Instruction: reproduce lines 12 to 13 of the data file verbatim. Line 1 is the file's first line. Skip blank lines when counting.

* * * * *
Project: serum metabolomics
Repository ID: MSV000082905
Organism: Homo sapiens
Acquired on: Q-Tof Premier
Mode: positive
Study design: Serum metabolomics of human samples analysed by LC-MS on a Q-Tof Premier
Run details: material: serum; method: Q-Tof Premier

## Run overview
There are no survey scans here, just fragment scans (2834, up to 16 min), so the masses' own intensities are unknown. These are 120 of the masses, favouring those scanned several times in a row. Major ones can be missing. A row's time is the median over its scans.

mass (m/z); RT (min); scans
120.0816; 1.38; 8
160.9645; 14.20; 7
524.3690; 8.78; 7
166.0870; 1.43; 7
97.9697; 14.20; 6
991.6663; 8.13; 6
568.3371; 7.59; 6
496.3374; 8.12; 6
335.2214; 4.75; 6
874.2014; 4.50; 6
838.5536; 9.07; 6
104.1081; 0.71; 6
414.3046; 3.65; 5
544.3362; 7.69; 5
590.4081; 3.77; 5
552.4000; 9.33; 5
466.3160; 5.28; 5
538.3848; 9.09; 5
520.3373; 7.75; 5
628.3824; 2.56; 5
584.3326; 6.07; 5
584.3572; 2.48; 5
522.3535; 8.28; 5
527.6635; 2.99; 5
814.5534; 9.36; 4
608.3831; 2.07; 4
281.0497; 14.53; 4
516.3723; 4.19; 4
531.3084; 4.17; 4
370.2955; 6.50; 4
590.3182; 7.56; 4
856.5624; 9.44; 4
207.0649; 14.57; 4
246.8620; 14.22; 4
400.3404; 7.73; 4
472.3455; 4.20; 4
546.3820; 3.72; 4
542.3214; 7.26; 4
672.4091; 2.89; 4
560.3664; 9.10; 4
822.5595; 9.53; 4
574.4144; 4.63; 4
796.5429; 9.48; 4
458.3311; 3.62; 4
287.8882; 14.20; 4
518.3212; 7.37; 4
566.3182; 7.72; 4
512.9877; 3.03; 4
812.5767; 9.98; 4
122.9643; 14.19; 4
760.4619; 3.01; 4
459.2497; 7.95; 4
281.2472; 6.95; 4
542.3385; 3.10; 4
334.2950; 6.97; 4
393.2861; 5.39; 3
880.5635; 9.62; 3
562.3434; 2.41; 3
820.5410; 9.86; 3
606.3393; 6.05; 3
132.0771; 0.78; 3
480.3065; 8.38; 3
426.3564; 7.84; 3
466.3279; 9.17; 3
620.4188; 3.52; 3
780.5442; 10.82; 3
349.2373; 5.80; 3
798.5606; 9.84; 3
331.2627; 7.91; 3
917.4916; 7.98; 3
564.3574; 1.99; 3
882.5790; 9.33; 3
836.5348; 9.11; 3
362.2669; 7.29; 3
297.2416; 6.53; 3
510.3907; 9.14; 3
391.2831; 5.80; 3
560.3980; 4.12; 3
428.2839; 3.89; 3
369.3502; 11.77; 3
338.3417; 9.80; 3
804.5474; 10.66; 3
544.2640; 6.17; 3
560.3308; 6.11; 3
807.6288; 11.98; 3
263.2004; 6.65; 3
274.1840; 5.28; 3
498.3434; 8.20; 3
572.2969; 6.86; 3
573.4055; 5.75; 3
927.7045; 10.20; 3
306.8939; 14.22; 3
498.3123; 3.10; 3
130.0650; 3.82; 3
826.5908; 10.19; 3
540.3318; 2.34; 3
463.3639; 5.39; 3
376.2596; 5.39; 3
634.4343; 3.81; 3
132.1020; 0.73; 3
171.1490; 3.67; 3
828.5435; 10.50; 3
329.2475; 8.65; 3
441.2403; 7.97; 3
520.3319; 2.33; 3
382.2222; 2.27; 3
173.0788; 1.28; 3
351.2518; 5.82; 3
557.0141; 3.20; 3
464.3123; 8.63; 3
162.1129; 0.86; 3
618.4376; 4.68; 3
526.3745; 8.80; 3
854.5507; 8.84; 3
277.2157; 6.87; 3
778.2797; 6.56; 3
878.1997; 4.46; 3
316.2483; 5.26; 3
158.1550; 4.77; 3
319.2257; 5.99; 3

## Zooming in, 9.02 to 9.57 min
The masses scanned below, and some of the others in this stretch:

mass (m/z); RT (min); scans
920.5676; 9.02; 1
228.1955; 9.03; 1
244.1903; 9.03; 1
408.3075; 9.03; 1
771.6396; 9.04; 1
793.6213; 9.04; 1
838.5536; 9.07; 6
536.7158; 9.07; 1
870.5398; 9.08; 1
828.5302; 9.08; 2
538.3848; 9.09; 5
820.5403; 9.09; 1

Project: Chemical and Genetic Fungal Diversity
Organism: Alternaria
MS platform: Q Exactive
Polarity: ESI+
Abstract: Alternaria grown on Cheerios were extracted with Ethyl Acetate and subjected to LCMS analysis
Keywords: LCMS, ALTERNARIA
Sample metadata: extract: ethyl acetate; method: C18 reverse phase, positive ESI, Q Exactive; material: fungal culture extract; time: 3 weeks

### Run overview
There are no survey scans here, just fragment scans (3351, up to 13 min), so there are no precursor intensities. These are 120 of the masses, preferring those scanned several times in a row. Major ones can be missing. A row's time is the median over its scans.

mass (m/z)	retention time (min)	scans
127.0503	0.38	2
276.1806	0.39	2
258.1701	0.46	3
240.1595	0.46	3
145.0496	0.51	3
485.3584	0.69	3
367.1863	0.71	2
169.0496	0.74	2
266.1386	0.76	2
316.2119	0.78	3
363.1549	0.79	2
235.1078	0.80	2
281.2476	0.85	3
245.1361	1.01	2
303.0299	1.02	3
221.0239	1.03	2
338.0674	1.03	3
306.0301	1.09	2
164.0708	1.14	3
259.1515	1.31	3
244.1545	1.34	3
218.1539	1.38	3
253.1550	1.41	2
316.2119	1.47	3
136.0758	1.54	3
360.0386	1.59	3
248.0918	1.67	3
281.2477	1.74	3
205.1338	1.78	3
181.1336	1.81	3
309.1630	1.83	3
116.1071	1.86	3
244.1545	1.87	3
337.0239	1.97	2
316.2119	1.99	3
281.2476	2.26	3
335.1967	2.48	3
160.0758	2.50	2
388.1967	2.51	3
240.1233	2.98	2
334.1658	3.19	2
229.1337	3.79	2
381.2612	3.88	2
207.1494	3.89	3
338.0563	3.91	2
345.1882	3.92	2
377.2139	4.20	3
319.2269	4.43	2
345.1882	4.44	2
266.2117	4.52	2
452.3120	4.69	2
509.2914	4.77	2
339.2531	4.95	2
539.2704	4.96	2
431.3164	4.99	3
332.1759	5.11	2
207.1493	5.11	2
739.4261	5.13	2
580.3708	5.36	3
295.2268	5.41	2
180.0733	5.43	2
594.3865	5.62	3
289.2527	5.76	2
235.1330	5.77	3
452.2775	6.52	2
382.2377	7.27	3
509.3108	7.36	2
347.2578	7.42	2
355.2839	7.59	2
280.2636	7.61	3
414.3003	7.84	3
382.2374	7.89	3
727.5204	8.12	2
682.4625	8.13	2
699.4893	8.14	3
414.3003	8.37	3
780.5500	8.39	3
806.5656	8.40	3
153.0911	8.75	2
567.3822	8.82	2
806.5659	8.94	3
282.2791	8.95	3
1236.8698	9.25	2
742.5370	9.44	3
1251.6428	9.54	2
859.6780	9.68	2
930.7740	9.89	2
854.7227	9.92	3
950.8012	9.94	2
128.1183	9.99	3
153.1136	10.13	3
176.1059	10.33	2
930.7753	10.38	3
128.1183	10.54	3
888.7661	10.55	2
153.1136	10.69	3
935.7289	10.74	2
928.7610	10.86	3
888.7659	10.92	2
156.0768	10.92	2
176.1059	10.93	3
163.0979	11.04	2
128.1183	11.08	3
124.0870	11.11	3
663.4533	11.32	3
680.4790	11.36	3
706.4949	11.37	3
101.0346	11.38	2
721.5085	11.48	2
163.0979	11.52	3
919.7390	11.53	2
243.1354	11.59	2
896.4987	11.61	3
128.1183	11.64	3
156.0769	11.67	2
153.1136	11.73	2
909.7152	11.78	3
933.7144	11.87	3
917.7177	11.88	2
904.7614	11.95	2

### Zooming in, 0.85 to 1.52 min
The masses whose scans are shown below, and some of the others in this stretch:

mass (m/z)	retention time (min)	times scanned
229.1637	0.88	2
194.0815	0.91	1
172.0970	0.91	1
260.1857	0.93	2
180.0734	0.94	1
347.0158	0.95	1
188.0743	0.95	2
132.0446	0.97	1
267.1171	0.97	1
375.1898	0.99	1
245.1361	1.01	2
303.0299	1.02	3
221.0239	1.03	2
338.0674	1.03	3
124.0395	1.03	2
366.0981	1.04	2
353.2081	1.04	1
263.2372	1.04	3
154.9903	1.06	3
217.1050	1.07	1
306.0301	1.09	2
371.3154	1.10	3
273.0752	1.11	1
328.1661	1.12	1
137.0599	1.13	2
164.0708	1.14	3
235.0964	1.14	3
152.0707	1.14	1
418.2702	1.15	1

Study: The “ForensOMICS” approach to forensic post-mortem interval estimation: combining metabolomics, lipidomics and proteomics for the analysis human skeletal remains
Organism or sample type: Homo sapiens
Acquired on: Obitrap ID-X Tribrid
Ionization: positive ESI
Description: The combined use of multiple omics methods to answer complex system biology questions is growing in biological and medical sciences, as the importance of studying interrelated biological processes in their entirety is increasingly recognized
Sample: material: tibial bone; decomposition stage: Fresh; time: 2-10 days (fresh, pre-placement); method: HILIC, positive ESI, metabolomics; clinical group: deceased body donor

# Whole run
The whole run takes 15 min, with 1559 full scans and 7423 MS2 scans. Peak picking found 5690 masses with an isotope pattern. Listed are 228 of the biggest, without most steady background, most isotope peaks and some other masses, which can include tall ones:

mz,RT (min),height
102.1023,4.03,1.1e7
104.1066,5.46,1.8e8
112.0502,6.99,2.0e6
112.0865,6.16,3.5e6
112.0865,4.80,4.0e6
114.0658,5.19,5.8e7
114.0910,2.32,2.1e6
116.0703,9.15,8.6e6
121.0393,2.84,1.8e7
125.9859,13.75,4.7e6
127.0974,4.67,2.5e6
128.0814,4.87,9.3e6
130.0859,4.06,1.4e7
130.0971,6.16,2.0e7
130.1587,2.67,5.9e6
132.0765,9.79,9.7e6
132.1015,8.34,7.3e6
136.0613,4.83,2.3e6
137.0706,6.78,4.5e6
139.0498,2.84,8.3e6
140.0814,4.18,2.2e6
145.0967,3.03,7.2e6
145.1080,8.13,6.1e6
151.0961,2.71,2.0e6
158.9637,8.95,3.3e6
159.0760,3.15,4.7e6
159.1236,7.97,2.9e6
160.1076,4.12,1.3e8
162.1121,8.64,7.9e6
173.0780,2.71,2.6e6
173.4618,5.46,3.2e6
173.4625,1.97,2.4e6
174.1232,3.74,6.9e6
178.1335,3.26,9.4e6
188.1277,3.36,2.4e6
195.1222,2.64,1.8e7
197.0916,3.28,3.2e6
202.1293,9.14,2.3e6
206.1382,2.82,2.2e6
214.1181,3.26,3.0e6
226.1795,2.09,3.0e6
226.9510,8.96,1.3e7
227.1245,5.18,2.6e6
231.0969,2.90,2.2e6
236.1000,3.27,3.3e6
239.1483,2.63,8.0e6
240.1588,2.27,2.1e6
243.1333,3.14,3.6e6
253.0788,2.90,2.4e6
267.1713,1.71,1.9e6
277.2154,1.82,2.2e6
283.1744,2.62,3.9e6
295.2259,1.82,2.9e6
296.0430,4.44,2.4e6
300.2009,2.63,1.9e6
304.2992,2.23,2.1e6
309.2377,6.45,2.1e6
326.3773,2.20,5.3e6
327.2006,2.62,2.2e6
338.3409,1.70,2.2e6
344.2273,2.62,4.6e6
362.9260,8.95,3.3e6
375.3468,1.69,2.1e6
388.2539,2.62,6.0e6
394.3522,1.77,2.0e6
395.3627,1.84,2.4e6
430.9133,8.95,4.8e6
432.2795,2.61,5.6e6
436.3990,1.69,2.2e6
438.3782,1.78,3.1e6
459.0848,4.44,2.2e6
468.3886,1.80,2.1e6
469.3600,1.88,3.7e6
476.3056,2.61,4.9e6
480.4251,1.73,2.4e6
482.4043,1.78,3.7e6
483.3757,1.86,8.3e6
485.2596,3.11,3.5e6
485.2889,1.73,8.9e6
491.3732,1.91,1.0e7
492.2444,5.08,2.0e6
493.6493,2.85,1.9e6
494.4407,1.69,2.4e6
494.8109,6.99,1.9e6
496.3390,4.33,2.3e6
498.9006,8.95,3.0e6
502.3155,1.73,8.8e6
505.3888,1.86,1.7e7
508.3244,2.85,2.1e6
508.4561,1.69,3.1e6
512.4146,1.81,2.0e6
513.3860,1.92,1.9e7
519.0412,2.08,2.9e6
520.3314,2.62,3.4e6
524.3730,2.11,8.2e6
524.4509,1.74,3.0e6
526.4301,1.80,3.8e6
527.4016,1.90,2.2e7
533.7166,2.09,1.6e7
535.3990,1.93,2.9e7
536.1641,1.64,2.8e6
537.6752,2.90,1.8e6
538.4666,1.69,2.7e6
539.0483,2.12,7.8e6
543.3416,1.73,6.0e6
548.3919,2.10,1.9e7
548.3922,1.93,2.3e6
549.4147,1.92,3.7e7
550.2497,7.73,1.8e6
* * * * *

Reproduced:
160.9645; 14.20; 7
524.3690; 8.78; 7